MY SUPER EX GIRLFRIEND

Over the past few years the superhero/comic book movie has firmly rooted itself within popular culture. Drawing largely from a body of work that spans back to the 1930s, filmmakers now have enough material from which to draw upon that I suspect this genre of cinema will be with us for quite some time.

That said, the comic book movie has become predictable to a certain extent. If a new character is getting the big screen treatment you can be sure it will be an origin story in which he/she will fight it out with his/her nemesis. Subsequent sequels – and we all know that if a film does remotely well there will be a sequel – has the hero/heroine fighting it out again with another villain or villains. When it comes down to it, it’s a simple recycle and reuse equation that employs the same filmic and narrative conventions over and over. My Super Ex-Girlfriend takes these established traditions and tries to do something different with them.

Matt Saunders (Luke Wilson) is a likeable single male who hasn’t had a date in a long time. When he meets Jenny Johnson (Uma Thurman) – a woman who at first appears to be a reserved and somewhat eccentric art gallery assistant but who, in actual fact, is the superhero G-Girl – Matt can’t believe his luck. Unfortunately, when their relationship turns sour and Matt is forced to end things because of Jenny’s clingy and needy personality, she vows to turn his life into a living hell, utilising all her superpowers to do just that.

My Super Ex-Girlfriend has an excellent premise. It takes the fantasy world of the super hero and roots it partially in the world of reality. It’s an interesting twist on the standard comic book convention because it makes use of something as domestic as a relationship break-up as a key plot point. Two completely different worlds are brought together with often hilarious results. It’s a fantastic idea and you can tell that a Simpson’s staff writer was responsible for penning the script. Unfortunately, director Ivan Reitman’s execution of the source material is uninspired.

From the opening establishing shots I just knew that this film would not be handled in a serious enough manner. Reitman’s score is so schmaltzy and over-romanticised that during the opening credits I almost lost my before-movie-snack on several occasions. I know a film like this was never meant to be “serious” but when it comes down to the relationship between Jenny and Matt I couldn’t help but feel that if it had been handled differently I would have felt more for the characters involved. Reitman glosses over the intricacies of the break-up by maintaining a heightened comedic style throughout the film. The dramatic elements are not allowed to breath and the film suffers as a result.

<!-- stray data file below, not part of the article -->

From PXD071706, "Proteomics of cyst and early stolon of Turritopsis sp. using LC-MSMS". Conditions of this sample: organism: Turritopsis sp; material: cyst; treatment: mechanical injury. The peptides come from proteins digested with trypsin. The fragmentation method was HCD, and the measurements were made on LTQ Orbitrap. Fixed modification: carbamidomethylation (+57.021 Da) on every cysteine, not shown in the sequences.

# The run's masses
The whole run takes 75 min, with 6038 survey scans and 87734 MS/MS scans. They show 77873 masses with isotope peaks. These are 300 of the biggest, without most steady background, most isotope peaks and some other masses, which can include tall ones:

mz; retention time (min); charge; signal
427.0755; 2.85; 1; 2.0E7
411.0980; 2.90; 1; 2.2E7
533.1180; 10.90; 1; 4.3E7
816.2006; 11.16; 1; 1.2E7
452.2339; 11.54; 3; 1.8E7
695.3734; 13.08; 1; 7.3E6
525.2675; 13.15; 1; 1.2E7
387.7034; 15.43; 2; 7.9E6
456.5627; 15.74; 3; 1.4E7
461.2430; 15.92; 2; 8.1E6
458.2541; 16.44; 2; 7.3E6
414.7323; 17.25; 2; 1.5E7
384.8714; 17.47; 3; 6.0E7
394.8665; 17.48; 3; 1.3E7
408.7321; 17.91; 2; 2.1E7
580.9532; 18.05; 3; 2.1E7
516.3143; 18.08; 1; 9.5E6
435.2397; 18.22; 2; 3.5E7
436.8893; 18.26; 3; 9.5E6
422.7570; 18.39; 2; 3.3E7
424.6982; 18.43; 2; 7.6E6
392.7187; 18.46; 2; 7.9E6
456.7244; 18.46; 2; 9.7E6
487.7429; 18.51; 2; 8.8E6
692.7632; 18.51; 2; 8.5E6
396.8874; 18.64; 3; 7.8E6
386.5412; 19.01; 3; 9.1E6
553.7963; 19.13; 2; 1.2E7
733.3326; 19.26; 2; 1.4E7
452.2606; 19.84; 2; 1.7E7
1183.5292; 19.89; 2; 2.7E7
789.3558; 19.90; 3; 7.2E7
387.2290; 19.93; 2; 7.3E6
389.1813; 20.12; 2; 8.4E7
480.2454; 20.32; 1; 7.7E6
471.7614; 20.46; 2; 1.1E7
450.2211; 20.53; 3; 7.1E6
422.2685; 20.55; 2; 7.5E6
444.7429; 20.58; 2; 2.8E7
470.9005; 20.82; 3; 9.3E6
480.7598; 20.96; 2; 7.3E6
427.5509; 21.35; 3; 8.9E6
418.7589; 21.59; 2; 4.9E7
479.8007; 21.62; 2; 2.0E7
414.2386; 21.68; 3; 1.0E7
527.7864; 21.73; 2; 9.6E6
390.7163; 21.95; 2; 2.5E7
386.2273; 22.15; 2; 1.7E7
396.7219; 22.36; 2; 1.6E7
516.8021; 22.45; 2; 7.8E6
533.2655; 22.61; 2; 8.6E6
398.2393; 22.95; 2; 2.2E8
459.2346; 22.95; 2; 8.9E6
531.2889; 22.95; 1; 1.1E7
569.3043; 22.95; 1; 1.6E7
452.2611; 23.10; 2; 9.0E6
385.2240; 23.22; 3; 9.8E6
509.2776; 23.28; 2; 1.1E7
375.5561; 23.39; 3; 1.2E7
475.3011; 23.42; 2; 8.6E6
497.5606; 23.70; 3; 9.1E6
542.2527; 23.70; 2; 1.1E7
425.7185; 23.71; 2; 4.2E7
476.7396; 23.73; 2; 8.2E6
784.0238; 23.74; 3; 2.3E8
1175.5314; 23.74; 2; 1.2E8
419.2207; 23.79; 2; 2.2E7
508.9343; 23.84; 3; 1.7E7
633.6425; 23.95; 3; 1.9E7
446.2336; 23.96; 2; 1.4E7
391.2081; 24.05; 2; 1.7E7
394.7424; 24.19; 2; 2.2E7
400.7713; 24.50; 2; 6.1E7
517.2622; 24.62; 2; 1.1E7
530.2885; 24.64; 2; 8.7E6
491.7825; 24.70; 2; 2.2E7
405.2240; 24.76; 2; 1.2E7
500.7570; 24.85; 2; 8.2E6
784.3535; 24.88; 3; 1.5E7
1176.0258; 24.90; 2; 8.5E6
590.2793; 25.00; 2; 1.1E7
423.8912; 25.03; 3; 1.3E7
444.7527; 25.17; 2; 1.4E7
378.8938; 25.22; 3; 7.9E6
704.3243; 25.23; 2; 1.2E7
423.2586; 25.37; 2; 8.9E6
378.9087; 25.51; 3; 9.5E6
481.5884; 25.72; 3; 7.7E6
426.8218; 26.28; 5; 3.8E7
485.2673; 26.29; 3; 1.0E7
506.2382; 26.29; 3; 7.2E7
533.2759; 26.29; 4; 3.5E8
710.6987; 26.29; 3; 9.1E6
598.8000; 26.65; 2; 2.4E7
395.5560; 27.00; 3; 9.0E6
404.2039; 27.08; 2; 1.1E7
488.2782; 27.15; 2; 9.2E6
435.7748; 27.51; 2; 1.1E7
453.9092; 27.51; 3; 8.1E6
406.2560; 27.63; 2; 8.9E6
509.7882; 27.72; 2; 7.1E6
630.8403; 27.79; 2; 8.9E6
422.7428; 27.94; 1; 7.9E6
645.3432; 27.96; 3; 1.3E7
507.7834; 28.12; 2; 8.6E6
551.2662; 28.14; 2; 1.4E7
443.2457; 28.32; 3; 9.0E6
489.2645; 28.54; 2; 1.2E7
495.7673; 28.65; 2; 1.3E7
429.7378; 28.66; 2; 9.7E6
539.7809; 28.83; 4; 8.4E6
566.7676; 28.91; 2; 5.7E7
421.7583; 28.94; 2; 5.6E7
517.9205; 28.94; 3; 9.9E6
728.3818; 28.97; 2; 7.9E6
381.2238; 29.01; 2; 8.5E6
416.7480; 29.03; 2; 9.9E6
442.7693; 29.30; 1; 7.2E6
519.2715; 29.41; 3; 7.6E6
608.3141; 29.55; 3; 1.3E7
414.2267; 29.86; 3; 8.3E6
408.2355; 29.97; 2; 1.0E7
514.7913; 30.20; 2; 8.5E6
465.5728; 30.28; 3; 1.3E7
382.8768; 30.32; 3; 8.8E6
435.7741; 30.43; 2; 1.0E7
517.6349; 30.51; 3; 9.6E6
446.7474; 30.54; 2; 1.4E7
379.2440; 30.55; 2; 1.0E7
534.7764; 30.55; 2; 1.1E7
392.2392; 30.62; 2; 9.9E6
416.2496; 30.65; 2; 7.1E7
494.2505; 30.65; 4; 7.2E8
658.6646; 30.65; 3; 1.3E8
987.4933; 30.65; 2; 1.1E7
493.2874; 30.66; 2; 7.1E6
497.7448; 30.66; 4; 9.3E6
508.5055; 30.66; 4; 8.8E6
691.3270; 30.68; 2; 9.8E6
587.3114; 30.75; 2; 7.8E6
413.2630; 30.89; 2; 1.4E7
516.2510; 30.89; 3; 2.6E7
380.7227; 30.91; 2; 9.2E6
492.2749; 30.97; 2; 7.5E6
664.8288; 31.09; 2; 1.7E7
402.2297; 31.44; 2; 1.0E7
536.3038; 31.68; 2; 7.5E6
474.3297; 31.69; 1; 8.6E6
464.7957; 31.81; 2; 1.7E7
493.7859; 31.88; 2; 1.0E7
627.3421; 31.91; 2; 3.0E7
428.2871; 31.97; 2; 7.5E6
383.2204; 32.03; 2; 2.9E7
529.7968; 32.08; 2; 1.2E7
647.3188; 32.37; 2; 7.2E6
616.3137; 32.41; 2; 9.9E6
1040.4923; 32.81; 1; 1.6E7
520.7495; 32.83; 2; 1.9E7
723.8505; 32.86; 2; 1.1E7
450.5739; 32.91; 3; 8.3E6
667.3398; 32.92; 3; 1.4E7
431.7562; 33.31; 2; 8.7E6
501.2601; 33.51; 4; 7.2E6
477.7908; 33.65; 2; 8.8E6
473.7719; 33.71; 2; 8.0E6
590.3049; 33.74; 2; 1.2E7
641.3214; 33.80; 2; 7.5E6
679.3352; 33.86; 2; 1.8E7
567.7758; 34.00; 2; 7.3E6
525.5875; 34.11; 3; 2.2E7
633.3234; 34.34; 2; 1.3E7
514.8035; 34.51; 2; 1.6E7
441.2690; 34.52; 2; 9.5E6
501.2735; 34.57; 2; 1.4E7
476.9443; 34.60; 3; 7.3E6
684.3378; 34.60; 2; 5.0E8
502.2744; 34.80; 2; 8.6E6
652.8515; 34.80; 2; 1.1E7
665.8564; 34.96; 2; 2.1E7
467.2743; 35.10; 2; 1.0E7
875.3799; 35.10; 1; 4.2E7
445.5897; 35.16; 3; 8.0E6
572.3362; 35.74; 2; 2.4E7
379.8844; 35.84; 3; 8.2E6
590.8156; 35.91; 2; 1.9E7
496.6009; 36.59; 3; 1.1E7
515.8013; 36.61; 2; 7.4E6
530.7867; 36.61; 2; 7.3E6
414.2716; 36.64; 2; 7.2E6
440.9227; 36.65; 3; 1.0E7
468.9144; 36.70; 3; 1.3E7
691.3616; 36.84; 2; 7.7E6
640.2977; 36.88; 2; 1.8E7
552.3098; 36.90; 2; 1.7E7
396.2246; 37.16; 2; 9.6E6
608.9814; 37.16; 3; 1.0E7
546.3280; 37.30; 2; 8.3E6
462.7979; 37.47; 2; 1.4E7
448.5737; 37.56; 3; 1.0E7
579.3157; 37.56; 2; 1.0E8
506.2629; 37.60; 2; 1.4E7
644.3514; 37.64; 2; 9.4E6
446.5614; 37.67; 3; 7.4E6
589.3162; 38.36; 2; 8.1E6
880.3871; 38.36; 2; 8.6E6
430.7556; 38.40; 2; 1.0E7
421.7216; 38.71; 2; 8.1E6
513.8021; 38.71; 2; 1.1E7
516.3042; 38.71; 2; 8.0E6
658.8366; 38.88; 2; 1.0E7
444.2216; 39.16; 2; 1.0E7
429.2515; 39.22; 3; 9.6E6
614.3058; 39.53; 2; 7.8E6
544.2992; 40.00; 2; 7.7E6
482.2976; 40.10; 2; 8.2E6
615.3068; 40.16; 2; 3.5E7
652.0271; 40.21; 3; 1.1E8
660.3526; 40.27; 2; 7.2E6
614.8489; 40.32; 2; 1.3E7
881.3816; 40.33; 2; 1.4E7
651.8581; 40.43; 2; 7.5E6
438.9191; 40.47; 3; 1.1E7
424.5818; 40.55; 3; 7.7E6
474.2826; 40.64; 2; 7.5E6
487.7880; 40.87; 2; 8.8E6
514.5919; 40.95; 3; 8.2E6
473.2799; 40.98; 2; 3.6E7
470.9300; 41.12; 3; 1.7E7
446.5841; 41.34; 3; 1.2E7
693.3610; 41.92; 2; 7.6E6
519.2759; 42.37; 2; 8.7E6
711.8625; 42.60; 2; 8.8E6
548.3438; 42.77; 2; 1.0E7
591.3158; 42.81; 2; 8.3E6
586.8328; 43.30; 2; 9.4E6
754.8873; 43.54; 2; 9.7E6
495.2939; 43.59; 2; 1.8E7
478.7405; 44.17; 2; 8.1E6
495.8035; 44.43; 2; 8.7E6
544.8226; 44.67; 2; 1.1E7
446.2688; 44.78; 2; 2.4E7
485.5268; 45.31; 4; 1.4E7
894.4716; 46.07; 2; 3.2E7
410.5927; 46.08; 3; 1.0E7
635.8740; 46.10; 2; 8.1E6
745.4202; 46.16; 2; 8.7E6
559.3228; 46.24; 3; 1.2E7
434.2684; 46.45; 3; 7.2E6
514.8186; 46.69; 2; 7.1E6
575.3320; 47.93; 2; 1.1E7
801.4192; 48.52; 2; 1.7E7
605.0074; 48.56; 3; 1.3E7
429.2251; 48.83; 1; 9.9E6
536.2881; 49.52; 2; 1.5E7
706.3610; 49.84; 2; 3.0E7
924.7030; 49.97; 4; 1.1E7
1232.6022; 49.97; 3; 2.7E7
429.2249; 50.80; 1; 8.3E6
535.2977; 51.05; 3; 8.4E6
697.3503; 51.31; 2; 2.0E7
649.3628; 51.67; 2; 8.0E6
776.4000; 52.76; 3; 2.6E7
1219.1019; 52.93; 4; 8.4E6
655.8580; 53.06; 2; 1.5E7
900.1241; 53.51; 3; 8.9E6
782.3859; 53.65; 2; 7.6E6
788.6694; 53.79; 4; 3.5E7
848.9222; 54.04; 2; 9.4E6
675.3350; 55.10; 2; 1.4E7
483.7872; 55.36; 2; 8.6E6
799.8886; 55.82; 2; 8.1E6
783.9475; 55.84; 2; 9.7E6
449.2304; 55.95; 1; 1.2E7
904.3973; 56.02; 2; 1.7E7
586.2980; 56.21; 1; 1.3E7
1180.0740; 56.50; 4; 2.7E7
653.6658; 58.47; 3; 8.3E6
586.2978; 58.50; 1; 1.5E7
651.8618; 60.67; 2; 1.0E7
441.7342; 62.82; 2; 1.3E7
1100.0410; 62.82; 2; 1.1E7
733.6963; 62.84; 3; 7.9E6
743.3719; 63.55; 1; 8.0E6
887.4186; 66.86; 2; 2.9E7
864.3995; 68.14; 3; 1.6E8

Don Payne’s script has heart but is messy and badly written. There are some brilliant lines (look out for Matt’s line after Jenny breaks his bed while having sex with him) and nice ideas but – and this might be Reitman again – it never settles on how we are meant to identify and feel about the key characters, especially Uma Thurman’s.

One minute we sympathise, another we’re forced to dislike her intensely. Instead of settling on one character type the film see-saws between both and it becomes frustrating to watch. Thurman’s character’s back story could have been created in such a manner that it explained her psychotic tendencies and irrational behaviour but it isn’t and, as a result, the whole thing feels extremely random.

Thurman steals the show with her performance, however, and makes the best of the script she has been given. As always she is stunning. Another positive aspect to this film is that Anna Faris (she of the Scary Movie films) gets to play a more serious role as opposed to her usual slapstick routine – which she is quite brilliant at I must add. It’s refreshing to see her get a chance to stretch her legs.

My Super Ex-Girlfriend is a film that could have been so much better if Reitman had been able to effectively comedy and drama. Instead, he tries to maintain laughs throughout and the film fails as a result. I can’t help but wonder if a true comic book fan boy – like Kevin Smith – had directed this how it might have turned out. It’s not a terrible film but I expected much more from the premise.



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